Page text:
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Play and Learn- Whether We Like It or Not

That’s not even a word. It’s not in the dictionary. I’ve never heard of that word.  Wordlers, people who solve daily Wordle puzzles, were angry.

Friday, September 16th, the five-letter word puzzle stumped the best of Wordlers.  I scrolled through FaceBook that morning and noted that three friends who regularly post successes hadn’t guessed the correct word in the six allotted tries. And a friend sent a mad emoji and her failed attempt.  Should I even try?

For you non-Wordlers, I didn’t see the words they tried, I saw colored boxes for the five letters: green for a correct letter in the correct place, orange for a letter in the word in an incorrect place, gray for a letter not in the word. 

On the fourth, fifth, and sixth tries, my friends’ puzzles showed one of two patterns. (I wish boxes were printed here in color.) Green, green, gray, green, green. Gray, green, green, green, green.

So, it was a word that is the hardest for me – a word that makes me play the rhyming game.  Rhyming words is a way many children learn to read.  After they learn the word ‘mad,’ they can substitute beginning letters and read dad, had, bad, sad, fad, and lad.  But the rhyming game is frustrating when there are many choices and only a few guesses.

I began with a word I sometimes use: adieu. The ‘e’ was in the right place and the word had an ‘a’ somewhere. I tried raked.  The ‘e’ and ‘a’ were in the right places, and there was a ‘r.’  Could it be maker, taker, farer, raker?

How about ‘r’ in three places:  rarer?  All were correct except the first letter and now I was stumped just like my friends had been. Barer, darer, carer, oarer, parer?  Were these all words?  My fourth guess was incorrect: carer.

For no good reason, my fifth guess was ‘parer’ and that was the answer.  A word I’ve never used.  Never heard. Never seen written.  One friend said that it wasn’t even in his online dictionary.

We all know what a paring knife is.  We pare down our wish list.  But who expected parer to be a Wordle word?

            According to my online Merriam-Webster dictionary, parer is a transitive verb meaning to trim off an outside or excess, as in to pare an apple or to pare fingernails. Vocabulary.com gives two definitions, both nouns: a small sharp knife used in paring fruits or vegetables, a manicurist who trims fingernails.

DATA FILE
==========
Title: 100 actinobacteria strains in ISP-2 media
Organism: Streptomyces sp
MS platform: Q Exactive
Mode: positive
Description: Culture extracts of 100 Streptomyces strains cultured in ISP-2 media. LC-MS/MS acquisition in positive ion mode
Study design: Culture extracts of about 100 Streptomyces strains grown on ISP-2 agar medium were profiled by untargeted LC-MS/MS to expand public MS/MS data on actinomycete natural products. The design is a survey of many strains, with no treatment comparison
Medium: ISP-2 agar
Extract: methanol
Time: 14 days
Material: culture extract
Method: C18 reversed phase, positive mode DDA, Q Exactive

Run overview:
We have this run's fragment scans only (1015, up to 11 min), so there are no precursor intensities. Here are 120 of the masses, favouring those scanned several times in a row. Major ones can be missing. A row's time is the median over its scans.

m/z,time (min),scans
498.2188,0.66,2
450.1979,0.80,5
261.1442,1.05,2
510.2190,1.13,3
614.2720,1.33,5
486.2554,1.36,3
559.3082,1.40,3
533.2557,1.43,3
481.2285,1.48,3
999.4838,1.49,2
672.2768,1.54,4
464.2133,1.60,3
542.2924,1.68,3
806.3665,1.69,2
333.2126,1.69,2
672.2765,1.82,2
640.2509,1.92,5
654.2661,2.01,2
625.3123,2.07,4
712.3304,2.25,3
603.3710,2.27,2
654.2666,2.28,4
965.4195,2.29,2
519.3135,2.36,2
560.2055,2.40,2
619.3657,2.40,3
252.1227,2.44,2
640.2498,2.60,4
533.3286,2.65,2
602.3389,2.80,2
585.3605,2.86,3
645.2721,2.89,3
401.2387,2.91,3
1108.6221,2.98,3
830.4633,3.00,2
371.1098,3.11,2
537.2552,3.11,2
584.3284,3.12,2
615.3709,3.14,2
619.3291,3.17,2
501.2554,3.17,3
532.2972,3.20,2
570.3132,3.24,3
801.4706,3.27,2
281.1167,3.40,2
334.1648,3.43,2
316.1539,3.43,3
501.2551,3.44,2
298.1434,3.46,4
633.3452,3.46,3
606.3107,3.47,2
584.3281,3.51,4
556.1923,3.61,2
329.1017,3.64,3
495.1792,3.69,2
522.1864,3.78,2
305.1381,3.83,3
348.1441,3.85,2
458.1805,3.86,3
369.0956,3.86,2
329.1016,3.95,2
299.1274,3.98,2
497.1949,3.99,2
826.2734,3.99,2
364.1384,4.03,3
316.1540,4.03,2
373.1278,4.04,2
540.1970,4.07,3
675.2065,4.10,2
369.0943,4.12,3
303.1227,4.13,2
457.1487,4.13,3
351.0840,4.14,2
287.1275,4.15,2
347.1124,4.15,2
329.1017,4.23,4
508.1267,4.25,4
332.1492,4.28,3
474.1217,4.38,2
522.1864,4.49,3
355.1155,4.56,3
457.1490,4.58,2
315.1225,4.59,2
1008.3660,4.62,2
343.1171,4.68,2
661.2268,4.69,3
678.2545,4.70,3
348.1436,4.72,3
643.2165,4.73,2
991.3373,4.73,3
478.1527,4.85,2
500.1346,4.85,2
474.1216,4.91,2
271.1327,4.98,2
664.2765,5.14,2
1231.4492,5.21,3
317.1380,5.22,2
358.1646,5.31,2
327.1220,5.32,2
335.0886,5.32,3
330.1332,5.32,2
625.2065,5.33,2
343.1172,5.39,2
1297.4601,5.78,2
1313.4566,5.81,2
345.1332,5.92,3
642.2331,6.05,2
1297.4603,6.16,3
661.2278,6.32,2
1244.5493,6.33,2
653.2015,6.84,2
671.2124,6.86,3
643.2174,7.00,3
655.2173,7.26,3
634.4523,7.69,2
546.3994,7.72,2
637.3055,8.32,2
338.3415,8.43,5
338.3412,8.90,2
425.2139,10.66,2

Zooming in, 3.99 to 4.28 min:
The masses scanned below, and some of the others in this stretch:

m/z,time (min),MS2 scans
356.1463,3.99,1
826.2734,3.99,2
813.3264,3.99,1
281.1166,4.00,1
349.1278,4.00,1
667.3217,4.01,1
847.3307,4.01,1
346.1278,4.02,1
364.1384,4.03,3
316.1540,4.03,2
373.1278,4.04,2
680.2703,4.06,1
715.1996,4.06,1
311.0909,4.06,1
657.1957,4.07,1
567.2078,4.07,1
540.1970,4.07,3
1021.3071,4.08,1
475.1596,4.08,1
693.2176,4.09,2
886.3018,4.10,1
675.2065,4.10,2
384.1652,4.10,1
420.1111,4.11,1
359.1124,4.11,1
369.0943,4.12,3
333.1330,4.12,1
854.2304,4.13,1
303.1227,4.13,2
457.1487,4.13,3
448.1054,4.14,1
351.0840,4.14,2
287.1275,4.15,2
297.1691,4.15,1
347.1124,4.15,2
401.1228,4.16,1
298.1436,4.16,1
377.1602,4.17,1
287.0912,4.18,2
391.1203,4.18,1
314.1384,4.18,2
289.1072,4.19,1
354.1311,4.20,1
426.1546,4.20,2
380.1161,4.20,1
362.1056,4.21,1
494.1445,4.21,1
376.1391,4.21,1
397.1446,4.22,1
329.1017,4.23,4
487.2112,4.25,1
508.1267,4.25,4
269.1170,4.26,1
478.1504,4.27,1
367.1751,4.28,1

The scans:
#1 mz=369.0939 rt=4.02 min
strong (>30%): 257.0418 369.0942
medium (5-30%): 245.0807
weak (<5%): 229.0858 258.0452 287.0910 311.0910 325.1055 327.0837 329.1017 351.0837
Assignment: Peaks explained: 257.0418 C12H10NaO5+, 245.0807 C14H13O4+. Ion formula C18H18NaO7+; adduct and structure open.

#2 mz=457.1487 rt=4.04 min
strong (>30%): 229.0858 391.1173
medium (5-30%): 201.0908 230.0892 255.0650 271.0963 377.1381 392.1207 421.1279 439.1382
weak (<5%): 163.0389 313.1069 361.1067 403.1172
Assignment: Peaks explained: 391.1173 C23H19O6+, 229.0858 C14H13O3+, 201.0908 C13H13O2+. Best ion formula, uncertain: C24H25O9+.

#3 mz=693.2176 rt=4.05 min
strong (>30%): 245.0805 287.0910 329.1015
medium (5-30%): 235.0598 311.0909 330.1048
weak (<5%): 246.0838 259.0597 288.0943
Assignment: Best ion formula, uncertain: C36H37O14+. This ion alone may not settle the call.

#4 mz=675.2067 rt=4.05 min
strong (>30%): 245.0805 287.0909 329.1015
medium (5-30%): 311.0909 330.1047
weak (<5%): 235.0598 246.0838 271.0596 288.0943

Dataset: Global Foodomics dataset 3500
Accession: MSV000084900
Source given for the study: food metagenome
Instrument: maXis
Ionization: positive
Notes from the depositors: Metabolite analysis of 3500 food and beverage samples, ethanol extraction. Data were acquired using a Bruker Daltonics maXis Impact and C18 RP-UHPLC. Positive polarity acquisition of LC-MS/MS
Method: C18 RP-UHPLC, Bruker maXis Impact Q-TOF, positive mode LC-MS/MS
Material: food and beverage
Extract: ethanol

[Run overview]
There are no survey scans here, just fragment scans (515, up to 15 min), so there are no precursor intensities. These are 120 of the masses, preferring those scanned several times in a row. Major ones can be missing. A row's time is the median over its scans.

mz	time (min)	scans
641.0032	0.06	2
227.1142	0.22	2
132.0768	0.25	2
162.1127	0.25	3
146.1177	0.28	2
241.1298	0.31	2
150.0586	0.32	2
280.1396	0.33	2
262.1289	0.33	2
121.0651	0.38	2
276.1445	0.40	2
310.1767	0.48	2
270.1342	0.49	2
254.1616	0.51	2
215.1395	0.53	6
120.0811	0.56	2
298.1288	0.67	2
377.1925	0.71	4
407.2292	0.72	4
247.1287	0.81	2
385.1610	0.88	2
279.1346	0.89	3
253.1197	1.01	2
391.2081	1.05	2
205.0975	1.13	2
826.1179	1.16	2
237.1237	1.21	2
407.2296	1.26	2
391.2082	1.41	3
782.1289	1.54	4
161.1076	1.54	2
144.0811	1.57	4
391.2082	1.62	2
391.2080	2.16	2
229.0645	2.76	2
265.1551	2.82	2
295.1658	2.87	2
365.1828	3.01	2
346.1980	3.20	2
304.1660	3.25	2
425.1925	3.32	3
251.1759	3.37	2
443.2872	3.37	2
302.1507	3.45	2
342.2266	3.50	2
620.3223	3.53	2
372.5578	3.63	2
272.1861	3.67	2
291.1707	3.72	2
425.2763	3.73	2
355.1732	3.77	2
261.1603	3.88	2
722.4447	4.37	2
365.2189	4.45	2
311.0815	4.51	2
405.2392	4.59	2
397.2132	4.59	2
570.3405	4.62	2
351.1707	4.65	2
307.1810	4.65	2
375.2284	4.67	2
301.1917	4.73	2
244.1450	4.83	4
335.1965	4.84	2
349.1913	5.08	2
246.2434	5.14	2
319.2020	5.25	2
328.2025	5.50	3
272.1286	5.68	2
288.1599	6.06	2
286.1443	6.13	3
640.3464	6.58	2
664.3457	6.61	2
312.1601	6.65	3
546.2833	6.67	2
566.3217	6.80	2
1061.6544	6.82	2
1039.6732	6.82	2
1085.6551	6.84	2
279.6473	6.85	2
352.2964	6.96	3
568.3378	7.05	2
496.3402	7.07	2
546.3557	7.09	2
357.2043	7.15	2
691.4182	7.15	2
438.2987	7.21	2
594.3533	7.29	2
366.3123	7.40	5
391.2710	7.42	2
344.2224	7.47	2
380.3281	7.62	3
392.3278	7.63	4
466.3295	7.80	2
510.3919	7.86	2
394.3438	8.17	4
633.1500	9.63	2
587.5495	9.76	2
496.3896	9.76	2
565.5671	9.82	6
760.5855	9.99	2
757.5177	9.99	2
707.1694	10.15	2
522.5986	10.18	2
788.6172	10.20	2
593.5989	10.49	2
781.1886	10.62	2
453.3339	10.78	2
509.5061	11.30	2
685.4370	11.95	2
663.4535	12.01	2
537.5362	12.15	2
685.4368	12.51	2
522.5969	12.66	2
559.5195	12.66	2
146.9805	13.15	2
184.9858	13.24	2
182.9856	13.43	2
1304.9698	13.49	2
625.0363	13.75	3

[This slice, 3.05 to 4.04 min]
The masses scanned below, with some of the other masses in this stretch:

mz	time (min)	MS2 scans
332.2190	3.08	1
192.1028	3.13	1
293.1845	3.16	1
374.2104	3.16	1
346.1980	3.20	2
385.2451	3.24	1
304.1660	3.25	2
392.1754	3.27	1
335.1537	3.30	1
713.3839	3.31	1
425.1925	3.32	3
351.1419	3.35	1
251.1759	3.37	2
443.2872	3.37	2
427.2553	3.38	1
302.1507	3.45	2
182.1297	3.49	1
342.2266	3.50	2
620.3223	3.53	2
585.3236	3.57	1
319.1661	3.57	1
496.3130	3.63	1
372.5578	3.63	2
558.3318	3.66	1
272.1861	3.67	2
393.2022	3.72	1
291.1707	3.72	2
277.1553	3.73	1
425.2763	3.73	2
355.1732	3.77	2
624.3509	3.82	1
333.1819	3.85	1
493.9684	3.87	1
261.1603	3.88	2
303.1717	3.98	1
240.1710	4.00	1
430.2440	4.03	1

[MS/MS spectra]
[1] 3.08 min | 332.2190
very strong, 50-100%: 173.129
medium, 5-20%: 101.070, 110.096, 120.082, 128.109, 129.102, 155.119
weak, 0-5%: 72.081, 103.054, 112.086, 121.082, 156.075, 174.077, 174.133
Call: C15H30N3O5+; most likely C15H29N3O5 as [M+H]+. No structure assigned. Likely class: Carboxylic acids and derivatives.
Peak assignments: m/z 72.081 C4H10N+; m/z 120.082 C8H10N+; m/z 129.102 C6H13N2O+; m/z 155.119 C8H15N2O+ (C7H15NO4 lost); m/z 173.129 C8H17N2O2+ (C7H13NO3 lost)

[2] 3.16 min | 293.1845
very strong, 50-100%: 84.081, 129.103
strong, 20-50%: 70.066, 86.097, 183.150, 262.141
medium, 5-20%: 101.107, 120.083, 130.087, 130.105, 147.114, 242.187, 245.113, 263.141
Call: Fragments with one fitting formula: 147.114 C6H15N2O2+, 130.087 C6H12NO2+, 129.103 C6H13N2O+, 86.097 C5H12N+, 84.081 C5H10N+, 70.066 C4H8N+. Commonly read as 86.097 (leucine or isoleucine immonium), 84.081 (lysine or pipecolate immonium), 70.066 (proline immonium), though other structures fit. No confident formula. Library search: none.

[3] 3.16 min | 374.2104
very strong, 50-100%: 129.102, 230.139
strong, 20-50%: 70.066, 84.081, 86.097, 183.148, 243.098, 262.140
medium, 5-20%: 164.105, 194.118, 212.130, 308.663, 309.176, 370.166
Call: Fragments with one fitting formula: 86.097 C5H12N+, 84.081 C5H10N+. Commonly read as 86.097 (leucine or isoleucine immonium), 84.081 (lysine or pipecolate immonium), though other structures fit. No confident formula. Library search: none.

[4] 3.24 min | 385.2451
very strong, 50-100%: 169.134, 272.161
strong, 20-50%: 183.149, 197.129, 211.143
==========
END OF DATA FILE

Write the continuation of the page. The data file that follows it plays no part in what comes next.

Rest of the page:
The word originated from the Latin word parare, ‘prepare.’  The Middle English origin is derived from a French word that means to peel, to trim.  Which makes me wonder if parer was a common word during the time period from 1150 to 1450 in England?

            As friends ranted I listened, content that I had learned a new word, as did most Wordlers.  I discovered that only  41% of the millions of players guessed ‘parer.’ We learn through mistakes, whether we like it or not.


Children Just Watch

My Grand was 4 1/2 years old and she beat me in a second game of UNO.  The first game, I’d played to her hand to make sure that she won.  The next game, I played my cards.  Lou had announced, “UNO.  Red,” and laid a Draw Four card on the table.  I drew four cards.  She played her last card and beamed.  “I won again.  Two for me.  None for you.”

“Lou, you’re a really good UNO player.  How did you learn?” I asked.

“I watched Mommy and Daddy and David (her older brother) play and I just learned how.  I just watched.  I do what they do.”  Her answer hit a nerve that’d been burned into my brain many years earlier when I taught fourth grade.

Melody was one of my best-dressed students.  Her mother curled her hair every morning and tied it with ribbons that matched her outfit.  No jeans and t-shirts for her.  Her infectious greeting, “Good morning, everybody!” lit our classroom.  She hurried to my side after hanging her red wool coat on a coat hook.  “Mrs. Ray, will you please roll up my sleeves?”

The long sleeves of her plaid blouse hung unbuttoned.  “Sure.  Didn’t your mom have time to do it this morning?’  I asked.

“She didn’t know how.  I want my sleeves just like yours and she didn’t do it right.”  Just like my button-cuff sleeves that I rolled up because they were three inches too short for my long arms.  What else did Melody do just like me?

My Grand, now 5 1/2, and I agreed last week that some things in her craft box needed replacing.  “Bring it with you when you spend the night and we’ll clean it out and then go shopping,” I told Lou.

She sorted trash and treasures, putting loose stickers in a zip lock plastic bag, while I put a pot of water on the stove to boil pasta.  “I’m ready to make my list.  How do you spell tape?”  Lou stood at the kitchen table, with pencil and paper in hand.  Ten minutes later, she had her list.  Tape, glue, stickers.

“This glue,” she said and put it in our shopping basket.  She laid her list on the store floor and drew a line through the word glue.  A dozen packages of stickers hung at her eye level.  “These two,” she said within ten seconds.  The tape was high, out of her reach.  “Can you get the one in the middle?”  She drew lines through two more words: stickers and tape.  I complimented her on being a fast and good shopper.  “That’s because I do it a lot,” she said.  Lou shops with her mother who writes a grocery list and crosses off items that she puts in her shopping cart.

A hand scribbled sign hangs over my writing desk.  “Children watch.  Children learn.”  A sign that I moved from my school desk to my home desk.